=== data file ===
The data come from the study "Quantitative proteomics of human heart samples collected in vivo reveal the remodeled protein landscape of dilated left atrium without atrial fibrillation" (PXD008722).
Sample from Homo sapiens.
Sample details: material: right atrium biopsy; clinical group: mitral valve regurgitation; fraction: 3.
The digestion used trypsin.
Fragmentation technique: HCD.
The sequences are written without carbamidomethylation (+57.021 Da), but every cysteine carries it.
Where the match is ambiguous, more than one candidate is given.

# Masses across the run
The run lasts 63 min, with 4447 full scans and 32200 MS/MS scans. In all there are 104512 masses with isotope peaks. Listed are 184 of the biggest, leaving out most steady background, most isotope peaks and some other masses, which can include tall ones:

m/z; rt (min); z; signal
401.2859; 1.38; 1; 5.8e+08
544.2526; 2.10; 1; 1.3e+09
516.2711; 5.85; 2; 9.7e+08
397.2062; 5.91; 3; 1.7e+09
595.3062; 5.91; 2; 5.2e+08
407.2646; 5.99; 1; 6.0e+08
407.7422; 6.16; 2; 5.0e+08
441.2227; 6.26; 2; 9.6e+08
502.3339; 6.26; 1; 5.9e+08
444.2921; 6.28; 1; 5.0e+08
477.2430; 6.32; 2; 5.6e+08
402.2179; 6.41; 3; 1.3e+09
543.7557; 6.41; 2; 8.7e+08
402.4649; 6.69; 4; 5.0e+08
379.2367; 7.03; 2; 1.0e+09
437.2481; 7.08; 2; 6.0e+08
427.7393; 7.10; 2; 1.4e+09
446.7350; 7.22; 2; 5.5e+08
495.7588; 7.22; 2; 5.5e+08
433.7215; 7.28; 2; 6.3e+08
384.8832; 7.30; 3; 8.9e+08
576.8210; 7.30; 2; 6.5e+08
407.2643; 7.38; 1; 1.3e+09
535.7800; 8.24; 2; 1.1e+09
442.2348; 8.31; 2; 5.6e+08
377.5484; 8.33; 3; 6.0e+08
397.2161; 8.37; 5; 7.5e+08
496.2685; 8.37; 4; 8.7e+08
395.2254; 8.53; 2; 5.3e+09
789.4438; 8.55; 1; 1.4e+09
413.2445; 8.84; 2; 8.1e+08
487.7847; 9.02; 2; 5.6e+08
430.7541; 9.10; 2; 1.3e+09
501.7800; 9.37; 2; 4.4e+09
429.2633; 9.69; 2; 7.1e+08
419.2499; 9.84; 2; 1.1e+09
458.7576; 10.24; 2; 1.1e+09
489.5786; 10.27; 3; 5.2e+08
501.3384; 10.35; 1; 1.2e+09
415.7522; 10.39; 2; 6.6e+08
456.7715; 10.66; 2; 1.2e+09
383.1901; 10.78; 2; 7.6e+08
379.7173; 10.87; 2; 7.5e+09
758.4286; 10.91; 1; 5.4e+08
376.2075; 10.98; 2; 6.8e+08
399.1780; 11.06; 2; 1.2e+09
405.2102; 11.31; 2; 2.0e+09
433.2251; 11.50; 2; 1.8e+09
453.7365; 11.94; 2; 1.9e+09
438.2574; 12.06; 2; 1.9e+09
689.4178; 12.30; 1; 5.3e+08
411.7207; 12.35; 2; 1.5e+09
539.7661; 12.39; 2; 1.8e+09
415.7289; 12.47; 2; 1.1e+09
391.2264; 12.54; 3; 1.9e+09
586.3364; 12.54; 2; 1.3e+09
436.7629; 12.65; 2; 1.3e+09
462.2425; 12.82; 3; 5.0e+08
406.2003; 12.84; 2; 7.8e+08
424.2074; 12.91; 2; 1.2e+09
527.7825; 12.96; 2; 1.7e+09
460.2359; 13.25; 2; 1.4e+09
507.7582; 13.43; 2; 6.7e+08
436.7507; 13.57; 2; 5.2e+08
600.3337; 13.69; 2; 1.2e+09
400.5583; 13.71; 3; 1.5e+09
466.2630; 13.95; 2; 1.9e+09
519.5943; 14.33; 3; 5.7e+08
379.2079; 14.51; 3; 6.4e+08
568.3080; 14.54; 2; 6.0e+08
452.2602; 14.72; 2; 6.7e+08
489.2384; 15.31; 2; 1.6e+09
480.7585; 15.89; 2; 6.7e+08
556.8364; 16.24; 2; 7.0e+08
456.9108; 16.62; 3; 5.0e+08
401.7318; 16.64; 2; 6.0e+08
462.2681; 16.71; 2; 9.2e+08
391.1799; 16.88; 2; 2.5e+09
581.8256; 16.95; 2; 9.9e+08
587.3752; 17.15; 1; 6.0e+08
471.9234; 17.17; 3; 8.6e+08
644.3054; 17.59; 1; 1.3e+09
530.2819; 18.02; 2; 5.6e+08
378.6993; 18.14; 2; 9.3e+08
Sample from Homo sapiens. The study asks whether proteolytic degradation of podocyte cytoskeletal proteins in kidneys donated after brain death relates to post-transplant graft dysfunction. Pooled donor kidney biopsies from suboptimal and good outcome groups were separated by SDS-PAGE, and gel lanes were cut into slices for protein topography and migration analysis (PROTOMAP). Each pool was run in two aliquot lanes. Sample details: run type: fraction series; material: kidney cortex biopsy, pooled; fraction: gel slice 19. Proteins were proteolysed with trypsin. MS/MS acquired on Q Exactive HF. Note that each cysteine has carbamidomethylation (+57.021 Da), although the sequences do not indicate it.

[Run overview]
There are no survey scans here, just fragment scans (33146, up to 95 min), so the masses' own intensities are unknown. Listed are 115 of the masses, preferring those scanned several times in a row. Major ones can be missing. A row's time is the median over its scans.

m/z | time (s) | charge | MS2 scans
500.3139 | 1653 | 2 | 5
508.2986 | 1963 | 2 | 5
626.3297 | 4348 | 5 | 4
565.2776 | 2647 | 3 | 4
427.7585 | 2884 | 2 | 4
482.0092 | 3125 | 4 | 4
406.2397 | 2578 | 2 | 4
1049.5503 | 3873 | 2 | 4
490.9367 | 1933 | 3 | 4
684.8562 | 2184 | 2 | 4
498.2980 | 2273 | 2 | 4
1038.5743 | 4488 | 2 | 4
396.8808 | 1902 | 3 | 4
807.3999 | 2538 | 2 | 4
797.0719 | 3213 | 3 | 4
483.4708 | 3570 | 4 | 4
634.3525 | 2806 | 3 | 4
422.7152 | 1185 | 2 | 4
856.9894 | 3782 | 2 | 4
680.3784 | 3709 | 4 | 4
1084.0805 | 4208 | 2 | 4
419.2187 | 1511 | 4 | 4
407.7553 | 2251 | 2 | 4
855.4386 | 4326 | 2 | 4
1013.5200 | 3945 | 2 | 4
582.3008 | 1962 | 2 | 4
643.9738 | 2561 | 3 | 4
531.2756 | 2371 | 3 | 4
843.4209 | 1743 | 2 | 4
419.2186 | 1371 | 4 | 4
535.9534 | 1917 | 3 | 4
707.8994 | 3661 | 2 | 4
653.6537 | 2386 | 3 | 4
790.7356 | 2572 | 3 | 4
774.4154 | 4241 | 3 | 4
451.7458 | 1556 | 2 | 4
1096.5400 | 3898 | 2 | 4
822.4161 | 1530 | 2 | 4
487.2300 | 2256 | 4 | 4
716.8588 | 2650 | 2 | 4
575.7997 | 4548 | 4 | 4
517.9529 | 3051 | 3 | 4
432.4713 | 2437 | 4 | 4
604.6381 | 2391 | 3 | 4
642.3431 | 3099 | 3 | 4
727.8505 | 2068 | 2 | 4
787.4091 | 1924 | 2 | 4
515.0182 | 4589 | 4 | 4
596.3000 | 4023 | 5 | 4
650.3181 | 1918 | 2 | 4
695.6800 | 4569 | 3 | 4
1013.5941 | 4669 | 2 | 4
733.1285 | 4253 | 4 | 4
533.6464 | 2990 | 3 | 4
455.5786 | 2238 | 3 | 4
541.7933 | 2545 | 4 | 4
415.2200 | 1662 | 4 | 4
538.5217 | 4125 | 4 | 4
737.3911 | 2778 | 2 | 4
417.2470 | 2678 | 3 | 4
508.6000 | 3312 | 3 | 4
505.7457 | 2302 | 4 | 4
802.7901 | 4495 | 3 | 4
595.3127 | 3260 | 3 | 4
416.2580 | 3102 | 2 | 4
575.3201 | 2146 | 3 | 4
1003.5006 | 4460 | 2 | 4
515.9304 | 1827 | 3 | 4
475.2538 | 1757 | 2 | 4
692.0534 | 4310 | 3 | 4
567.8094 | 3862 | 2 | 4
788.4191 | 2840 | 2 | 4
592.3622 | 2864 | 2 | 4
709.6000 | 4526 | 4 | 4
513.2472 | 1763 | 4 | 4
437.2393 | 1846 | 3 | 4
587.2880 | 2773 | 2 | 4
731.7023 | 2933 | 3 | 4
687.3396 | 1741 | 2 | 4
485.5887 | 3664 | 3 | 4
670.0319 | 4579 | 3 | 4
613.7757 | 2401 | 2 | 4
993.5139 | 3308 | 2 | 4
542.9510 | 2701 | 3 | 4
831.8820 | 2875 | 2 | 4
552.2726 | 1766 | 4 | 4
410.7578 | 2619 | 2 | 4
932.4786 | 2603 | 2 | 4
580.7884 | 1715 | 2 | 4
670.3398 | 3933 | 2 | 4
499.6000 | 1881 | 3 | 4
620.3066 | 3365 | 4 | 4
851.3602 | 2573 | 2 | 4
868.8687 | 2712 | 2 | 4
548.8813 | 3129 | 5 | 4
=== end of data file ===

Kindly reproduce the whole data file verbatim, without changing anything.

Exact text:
The data come from the study "Quantitative proteomics of human heart samples collected in vivo reveal the remodeled protein landscape of dilated left atrium without atrial fibrillation" (PXD008722).
Sample from Homo sapiens.
Sample details: material: right atrium biopsy; clinical group: mitral valve regurgitation; fraction: 3.
The digestion used trypsin.
Fragmentation technique: HCD.
The sequences are written without carbamidomethylation (+57.021 Da), but every cysteine carries it.
Where the match is ambiguous, more than one candidate is given.

# Masses across the run
The run lasts 63 min, with 4447 full scans and 32200 MS/MS scans. In all there are 104512 masses with isotope peaks. Listed are 184 of the biggest, leaving out most steady background, most isotope peaks and some other masses, which can include tall ones:

m/z; rt (min); z; signal
401.2859; 1.38; 1; 5.8e+08
544.2526; 2.10; 1; 1.3e+09
516.2711; 5.85; 2; 9.7e+08
397.2062; 5.91; 3; 1.7e+09
595.3062; 5.91; 2; 5.2e+08
407.2646; 5.99; 1; 6.0e+08
407.7422; 6.16; 2; 5.0e+08
441.2227; 6.26; 2; 9.6e+08
502.3339; 6.26; 1; 5.9e+08
444.2921; 6.28; 1; 5.0e+08
477.2430; 6.32; 2; 5.6e+08
402.2179; 6.41; 3; 1.3e+09
543.7557; 6.41; 2; 8.7e+08
402.4649; 6.69; 4; 5.0e+08
379.2367; 7.03; 2; 1.0e+09
437.2481; 7.08; 2; 6.0e+08
427.7393; 7.10; 2; 1.4e+09
446.7350; 7.22; 2; 5.5e+08
495.7588; 7.22; 2; 5.5e+08
433.7215; 7.28; 2; 6.3e+08
384.8832; 7.30; 3; 8.9e+08
576.8210; 7.30; 2; 6.5e+08
407.2643; 7.38; 1; 1.3e+09
535.7800; 8.24; 2; 1.1e+09
442.2348; 8.31; 2; 5.6e+08
377.5484; 8.33; 3; 6.0e+08
397.2161; 8.37; 5; 7.5e+08
496.2685; 8.37; 4; 8.7e+08
395.2254; 8.53; 2; 5.3e+09
789.4438; 8.55; 1; 1.4e+09
413.2445; 8.84; 2; 8.1e+08
487.7847; 9.02; 2; 5.6e+08
430.7541; 9.10; 2; 1.3e+09
501.7800; 9.37; 2; 4.4e+09
429.2633; 9.69; 2; 7.1e+08
419.2499; 9.84; 2; 1.1e+09
458.7576; 10.24; 2; 1.1e+09
489.5786; 10.27; 3; 5.2e+08
501.3384; 10.35; 1; 1.2e+09
415.7522; 10.39; 2; 6.6e+08
456.7715; 10.66; 2; 1.2e+09
383.1901; 10.78; 2; 7.6e+08
379.7173; 10.87; 2; 7.5e+09
758.4286; 10.91; 1; 5.4e+08
376.2075; 10.98; 2; 6.8e+08
399.1780; 11.06; 2; 1.2e+09
405.2102; 11.31; 2; 2.0e+09
433.2251; 11.50; 2; 1.8e+09
453.7365; 11.94; 2; 1.9e+09
438.2574; 12.06; 2; 1.9e+09
689.4178; 12.30; 1; 5.3e+08
411.7207; 12.35; 2; 1.5e+09
539.7661; 12.39; 2; 1.8e+09
415.7289; 12.47; 2; 1.1e+09
391.2264; 12.54; 3; 1.9e+09
586.3364; 12.54; 2; 1.3e+09
436.7629; 12.65; 2; 1.3e+09
462.2425; 12.82; 3; 5.0e+08
406.2003; 12.84; 2; 7.8e+08
424.2074; 12.91; 2; 1.2e+09
527.7825; 12.96; 2; 1.7e+09
460.2359; 13.25; 2; 1.4e+09
507.7582; 13.43; 2; 6.7e+08
436.7507; 13.57; 2; 5.2e+08
600.3337; 13.69; 2; 1.2e+09
400.5583; 13.71; 3; 1.5e+09
466.2630; 13.95; 2; 1.9e+09
519.5943; 14.33; 3; 5.7e+08
379.2079; 14.51; 3; 6.4e+08
568.3080; 14.54; 2; 6.0e+08
452.2602; 14.72; 2; 6.7e+08
489.2384; 15.31; 2; 1.6e+09
480.7585; 15.89; 2; 6.7e+08
556.8364; 16.24; 2; 7.0e+08
456.9108; 16.62; 3; 5.0e+08
401.7318; 16.64; 2; 6.0e+08
462.2681; 16.71; 2; 9.2e+08
391.1799; 16.88; 2; 2.5e+09
581.8256; 16.95; 2; 9.9e+08
587.3752; 17.15; 1; 6.0e+08
471.9234; 17.17; 3; 8.6e+08
644.3054; 17.59; 1; 1.3e+09
530.2819; 18.02; 2; 5.6e+08
378.6993; 18.14; 2; 9.3e+08
Sample from Homo sapiens. The study asks whether proteolytic degradation of podocyte cytoskeletal proteins in kidneys donated after brain death relates to post-transplant graft dysfunction. Pooled donor kidney biopsies from suboptimal and good outcome groups were separated by SDS-PAGE, and gel lanes were cut into slices for protein topography and migration analysis (PROTOMAP). Each pool was run in two aliquot lanes. Sample details: run type: fraction series; material: kidney cortex biopsy, pooled; fraction: gel slice 19. Proteins were proteolysed with trypsin. MS/MS acquired on Q Exactive HF. Note that each cysteine has carbamidomethylation (+57.021 Da), although the sequences do not indicate it.

[Run overview]
There are no survey scans here, just fragment scans (33146, up to 95 min), so the masses' own intensities are unknown. Listed are 115 of the masses, preferring those scanned several times in a row. Major ones can be missing. A row's time is the median over its scans.

m/z | time (s) | charge | MS2 scans
500.3139 | 1653 | 2 | 5
508.2986 | 1963 | 2 | 5
626.3297 | 4348 | 5 | 4
565.2776 | 2647 | 3 | 4
427.7585 | 2884 | 2 | 4
482.0092 | 3125 | 4 | 4
406.2397 | 2578 | 2 | 4
1049.5503 | 3873 | 2 | 4
490.9367 | 1933 | 3 | 4
684.8562 | 2184 | 2 | 4
498.2980 | 2273 | 2 | 4
1038.5743 | 4488 | 2 | 4
396.8808 | 1902 | 3 | 4
807.3999 | 2538 | 2 | 4
797.0719 | 3213 | 3 | 4
483.4708 | 3570 | 4 | 4
634.3525 | 2806 | 3 | 4
422.7152 | 1185 | 2 | 4
856.9894 | 3782 | 2 | 4
680.3784 | 3709 | 4 | 4
1084.0805 | 4208 | 2 | 4
419.2187 | 1511 | 4 | 4
407.7553 | 2251 | 2 | 4
855.4386 | 4326 | 2 | 4
1013.5200 | 3945 | 2 | 4
582.3008 | 1962 | 2 | 4
643.9738 | 2561 | 3 | 4
531.2756 | 2371 | 3 | 4
843.4209 | 1743 | 2 | 4
419.2186 | 1371 | 4 | 4
535.9534 | 1917 | 3 | 4
707.8994 | 3661 | 2 | 4
653.6537 | 2386 | 3 | 4
790.7356 | 2572 | 3 | 4
774.4154 | 4241 | 3 | 4
451.7458 | 1556 | 2 | 4
1096.5400 | 3898 | 2 | 4
822.4161 | 1530 | 2 | 4
487.2300 | 2256 | 4 | 4
716.8588 | 2650 | 2 | 4
575.7997 | 4548 | 4 | 4
517.9529 | 3051 | 3 | 4
432.4713 | 2437 | 4 | 4
604.6381 | 2391 | 3 | 4
642.3431 | 3099 | 3 | 4
727.8505 | 2068 | 2 | 4
787.4091 | 1924 | 2 | 4
515.0182 | 4589 | 4 | 4
596.3000 | 4023 | 5 | 4
650.3181 | 1918 | 2 | 4
695.6800 | 4569 | 3 | 4
1013.5941 | 4669 | 2 | 4
733.1285 | 4253 | 4 | 4
533.6464 | 2990 | 3 | 4
455.5786 | 2238 | 3 | 4
541.7933 | 2545 | 4 | 4
415.2200 | 1662 | 4 | 4
538.5217 | 4125 | 4 | 4
737.3911 | 2778 | 2 | 4
417.2470 | 2678 | 3 | 4
508.6000 | 3312 | 3 | 4
505.7457 | 2302 | 4 | 4
802.7901 | 4495 | 3 | 4
595.3127 | 3260 | 3 | 4
416.2580 | 3102 | 2 | 4
575.3201 | 2146 | 3 | 4
1003.5006 | 4460 | 2 | 4
515.9304 | 1827 | 3 | 4
475.2538 | 1757 | 2 | 4
692.0534 | 4310 | 3 | 4
567.8094 | 3862 | 2 | 4
788.4191 | 2840 | 2 | 4
592.3622 | 2864 | 2 | 4
709.6000 | 4526 | 4 | 4
513.2472 | 1763 | 4 | 4
437.2393 | 1846 | 3 | 4
587.2880 | 2773 | 2 | 4
731.7023 | 2933 | 3 | 4
687.3396 | 1741 | 2 | 4
485.5887 | 3664 | 3 | 4
670.0319 | 4579 | 3 | 4
613.7757 | 2401 | 2 | 4
993.5139 | 3308 | 2 | 4
542.9510 | 2701 | 3 | 4
831.8820 | 2875 | 2 | 4
552.2726 | 1766 | 4 | 4
410.7578 | 2619 | 2 | 4
932.4786 | 2603 | 2 | 4
580.7884 | 1715 | 2 | 4
670.3398 | 3933 | 2 | 4
499.6000 | 1881 | 3 | 4
620.3066 | 3365 | 4 | 4
851.3602 | 2573 | 2 | 4
868.8687 | 2712 | 2 | 4
548.8813 | 3129 | 5 | 4